Discrimination based on gender expression is a problem in the workplace, but employers have the power to make the right decisions for their employees. We at the Gay & Lesbian Fund for Colorado believe that the social cost of discrimination is much greater than the cost of inclusion. The Gay & Lesbian Fund of Colorado wants you to take action and help spark change. We want you to foster an environment where each of your employees’ unique talents and differences will help promote growth. There are a number of measures organizations can adopt in order to create an inclusive environment:
- Create an open dialogue in the workplace that recognizes and values the inherent differences of all employees.
- Consider that individuals should be addressed with names, titles, pronouns, and other terms appropriate to their gender identity.
If an employee is uncertain about which name, pronoun (he/she, him/her), or title (Ms./Miss/Mrs./Mr.) to use while addressing a transgender person, it is generally appropriate to ask individuals what their preference is.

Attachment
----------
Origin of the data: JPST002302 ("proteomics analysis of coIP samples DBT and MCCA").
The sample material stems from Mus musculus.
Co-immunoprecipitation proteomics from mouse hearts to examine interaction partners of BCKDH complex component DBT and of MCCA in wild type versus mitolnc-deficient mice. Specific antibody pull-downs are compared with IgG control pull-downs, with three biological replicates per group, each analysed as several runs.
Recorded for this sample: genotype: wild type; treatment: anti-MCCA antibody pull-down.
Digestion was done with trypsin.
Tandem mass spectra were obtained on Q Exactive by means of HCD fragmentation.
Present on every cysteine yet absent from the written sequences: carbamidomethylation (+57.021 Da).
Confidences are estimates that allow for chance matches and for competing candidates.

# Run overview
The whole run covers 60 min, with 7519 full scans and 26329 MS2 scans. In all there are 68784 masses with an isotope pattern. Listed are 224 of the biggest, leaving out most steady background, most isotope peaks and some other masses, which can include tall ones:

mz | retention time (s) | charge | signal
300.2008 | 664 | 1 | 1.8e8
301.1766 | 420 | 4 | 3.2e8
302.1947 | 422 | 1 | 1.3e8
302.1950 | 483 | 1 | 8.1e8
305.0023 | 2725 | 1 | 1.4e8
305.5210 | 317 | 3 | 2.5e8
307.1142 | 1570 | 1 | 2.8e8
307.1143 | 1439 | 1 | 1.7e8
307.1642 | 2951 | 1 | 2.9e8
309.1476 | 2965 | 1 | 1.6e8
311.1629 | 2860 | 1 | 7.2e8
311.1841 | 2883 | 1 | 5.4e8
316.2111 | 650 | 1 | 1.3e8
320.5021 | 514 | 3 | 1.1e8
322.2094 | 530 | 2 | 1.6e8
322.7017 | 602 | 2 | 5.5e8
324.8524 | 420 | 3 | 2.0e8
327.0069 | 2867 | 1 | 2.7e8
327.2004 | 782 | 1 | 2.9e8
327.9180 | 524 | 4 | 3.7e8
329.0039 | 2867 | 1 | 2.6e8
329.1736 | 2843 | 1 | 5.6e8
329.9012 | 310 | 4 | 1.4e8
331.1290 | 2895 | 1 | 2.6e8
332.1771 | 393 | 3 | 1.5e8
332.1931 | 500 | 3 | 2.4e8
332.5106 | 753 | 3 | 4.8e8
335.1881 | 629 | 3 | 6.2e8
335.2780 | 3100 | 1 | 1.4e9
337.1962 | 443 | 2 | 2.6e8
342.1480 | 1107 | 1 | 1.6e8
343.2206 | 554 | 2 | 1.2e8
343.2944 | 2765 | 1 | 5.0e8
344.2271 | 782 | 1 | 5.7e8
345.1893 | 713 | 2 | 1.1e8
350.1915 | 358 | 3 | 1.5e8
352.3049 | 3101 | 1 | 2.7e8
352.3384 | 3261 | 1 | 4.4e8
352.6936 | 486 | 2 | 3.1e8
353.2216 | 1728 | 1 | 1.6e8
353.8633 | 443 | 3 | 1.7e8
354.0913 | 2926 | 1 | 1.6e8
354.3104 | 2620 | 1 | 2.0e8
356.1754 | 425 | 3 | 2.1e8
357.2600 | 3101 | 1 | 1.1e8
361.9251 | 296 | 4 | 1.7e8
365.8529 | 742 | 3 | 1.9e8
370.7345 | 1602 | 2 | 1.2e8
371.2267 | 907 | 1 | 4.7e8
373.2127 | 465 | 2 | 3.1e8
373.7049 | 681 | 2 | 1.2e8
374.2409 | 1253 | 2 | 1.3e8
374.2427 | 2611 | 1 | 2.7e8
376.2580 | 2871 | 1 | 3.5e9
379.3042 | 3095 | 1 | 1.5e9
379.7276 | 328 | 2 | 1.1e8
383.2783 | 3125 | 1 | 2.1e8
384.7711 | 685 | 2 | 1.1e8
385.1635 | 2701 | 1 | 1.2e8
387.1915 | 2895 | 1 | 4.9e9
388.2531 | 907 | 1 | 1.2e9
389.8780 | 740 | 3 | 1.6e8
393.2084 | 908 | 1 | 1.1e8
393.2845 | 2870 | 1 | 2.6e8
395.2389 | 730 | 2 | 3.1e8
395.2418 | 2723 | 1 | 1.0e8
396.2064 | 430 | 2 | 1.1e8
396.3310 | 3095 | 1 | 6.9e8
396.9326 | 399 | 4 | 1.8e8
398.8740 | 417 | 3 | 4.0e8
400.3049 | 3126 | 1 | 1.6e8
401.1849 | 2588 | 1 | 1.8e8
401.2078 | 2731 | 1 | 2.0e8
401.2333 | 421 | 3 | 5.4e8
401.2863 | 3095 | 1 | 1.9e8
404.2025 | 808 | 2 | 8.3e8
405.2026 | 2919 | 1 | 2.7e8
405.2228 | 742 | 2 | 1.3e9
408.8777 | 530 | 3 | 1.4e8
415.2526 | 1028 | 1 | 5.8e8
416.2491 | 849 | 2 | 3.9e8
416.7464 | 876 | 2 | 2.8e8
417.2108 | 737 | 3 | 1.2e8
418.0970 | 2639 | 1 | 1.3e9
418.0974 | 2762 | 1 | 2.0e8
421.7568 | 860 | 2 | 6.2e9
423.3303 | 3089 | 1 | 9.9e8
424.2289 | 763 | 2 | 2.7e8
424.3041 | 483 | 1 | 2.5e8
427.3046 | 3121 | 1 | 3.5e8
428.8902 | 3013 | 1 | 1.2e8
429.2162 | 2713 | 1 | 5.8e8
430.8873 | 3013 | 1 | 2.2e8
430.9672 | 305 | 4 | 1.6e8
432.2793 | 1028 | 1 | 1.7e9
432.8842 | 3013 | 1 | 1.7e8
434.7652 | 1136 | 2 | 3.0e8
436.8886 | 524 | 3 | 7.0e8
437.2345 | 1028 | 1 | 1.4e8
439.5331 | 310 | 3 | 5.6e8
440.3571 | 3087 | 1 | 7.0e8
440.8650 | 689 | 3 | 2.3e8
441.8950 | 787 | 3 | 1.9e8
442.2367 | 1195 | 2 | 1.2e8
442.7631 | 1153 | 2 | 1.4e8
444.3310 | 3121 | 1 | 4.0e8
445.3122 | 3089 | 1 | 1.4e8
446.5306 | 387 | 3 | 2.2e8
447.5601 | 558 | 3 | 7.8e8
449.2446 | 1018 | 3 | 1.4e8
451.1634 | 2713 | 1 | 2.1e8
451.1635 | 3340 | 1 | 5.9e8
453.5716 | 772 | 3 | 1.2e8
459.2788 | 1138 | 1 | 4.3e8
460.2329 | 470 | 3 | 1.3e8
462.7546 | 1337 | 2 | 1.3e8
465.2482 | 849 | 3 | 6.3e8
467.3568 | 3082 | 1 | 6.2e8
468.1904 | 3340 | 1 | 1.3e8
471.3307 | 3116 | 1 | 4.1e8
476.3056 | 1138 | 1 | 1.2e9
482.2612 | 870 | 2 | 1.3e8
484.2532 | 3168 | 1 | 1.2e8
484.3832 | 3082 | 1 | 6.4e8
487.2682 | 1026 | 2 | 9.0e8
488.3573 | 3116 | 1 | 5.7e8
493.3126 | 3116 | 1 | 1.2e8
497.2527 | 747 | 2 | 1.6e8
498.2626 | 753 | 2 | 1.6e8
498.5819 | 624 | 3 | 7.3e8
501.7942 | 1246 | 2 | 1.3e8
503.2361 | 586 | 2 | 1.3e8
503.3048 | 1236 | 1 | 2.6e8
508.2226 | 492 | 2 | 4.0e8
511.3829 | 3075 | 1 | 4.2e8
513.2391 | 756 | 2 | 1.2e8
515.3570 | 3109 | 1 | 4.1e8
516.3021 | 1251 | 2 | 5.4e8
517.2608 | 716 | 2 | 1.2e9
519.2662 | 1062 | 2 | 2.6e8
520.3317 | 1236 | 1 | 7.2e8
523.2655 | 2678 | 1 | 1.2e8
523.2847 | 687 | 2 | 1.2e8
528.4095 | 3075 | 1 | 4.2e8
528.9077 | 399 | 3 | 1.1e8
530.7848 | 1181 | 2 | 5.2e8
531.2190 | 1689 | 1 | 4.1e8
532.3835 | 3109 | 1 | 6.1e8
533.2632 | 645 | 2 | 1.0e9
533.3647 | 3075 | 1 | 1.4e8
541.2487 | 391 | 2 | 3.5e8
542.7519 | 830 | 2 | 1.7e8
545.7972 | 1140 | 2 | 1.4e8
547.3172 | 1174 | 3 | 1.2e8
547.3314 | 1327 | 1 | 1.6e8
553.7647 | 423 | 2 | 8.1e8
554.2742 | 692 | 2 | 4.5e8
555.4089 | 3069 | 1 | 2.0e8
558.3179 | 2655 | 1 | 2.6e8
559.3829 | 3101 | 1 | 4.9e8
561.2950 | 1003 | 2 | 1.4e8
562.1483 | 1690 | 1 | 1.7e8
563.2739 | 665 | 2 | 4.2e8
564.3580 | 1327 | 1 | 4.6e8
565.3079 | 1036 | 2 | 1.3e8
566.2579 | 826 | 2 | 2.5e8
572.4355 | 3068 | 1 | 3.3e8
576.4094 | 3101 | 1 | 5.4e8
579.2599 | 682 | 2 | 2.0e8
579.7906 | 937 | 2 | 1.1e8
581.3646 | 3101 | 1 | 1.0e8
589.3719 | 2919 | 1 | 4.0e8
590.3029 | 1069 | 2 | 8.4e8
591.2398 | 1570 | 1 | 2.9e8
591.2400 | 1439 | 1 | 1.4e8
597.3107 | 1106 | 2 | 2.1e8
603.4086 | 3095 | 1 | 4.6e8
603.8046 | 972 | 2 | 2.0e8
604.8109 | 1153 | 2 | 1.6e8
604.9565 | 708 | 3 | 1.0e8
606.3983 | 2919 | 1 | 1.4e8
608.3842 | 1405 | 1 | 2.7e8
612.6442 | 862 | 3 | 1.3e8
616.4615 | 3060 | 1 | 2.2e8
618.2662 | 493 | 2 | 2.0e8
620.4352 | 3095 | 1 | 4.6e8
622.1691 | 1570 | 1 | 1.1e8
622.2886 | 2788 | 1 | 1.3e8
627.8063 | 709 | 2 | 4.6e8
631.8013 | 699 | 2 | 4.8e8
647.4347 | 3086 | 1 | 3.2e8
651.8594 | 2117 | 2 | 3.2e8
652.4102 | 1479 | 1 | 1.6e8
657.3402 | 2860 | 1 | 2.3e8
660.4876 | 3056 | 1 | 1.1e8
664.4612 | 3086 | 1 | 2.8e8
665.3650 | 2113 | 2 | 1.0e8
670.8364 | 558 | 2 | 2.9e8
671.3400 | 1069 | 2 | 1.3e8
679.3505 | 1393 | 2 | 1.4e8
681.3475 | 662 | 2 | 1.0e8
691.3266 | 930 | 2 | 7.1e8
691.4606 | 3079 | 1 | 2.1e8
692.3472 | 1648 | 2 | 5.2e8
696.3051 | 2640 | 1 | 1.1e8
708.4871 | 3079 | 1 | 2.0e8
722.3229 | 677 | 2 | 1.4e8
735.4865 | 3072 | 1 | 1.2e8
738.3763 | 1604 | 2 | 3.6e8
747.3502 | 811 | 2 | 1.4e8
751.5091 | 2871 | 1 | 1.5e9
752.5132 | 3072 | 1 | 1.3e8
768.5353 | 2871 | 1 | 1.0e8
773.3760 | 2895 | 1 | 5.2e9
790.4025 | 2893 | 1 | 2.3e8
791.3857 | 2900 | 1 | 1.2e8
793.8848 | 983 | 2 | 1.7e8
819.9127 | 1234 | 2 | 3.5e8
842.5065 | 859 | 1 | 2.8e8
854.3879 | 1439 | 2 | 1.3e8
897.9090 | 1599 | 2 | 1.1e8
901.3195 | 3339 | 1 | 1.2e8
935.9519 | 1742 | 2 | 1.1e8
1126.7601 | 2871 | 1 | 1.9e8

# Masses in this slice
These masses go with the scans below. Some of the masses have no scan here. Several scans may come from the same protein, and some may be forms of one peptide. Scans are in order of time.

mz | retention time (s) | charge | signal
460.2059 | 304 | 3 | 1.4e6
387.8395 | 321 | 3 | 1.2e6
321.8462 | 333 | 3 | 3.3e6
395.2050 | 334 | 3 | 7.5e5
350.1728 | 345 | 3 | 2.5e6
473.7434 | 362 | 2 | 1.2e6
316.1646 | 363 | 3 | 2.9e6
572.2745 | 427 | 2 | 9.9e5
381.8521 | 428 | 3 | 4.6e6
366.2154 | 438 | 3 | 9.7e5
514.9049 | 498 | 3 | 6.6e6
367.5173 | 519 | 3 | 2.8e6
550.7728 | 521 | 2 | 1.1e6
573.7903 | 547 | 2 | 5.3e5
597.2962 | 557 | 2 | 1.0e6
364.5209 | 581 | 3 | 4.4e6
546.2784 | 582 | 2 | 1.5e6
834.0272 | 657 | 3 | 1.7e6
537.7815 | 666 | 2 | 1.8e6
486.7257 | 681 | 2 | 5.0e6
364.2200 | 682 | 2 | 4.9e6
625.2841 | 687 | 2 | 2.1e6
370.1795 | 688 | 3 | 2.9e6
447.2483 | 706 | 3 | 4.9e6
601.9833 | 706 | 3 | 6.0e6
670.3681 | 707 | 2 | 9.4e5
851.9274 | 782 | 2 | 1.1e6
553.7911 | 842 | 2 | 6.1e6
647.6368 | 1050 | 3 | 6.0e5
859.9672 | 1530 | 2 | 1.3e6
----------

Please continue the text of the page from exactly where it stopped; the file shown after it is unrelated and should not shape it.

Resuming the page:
- Begin with an organizational nondiscrimination policy.
A sample policy is included in this packet.
- Provide gender neutral restrooms.
Restrooms should be a safe and private place for all people.
The Gay & Lesbian Fund and the Gill Foundation have adapted some of our own restrooms to be gender neutral and have equipped them with privacy locks to help ensure that everyone feels protected. Through this process we’ve found the following information helpful to post for our visitors.
“Did you know that some people may feel threatened or uncomfortable in multiple facility restrooms simply because of their gender expression?”
People who do not fit perceptions of how a man or woman should present themselves can be targets of discrimination and harassment in restroom facilities.
We have provided unassigned, locking restrooms so that people visiting the Gill Foundation and the Gay & Lesbian Fund feel protected.
It is our hope that other organizations might provide unassigned restrooms and/or single facility restrooms to ensure everyone’s ability to safely use restroom facilities.”
If you’d like to understand more about why restrooms need to be safe places for all people, and how you might be able to make your own facilities safer places, consider resources such as the Sylvia Rivera Law Project’s website (www.srlp.org) and the film by Tara Mateik, Toilet Training.
Ask appropriate questions. Be patient. Take action.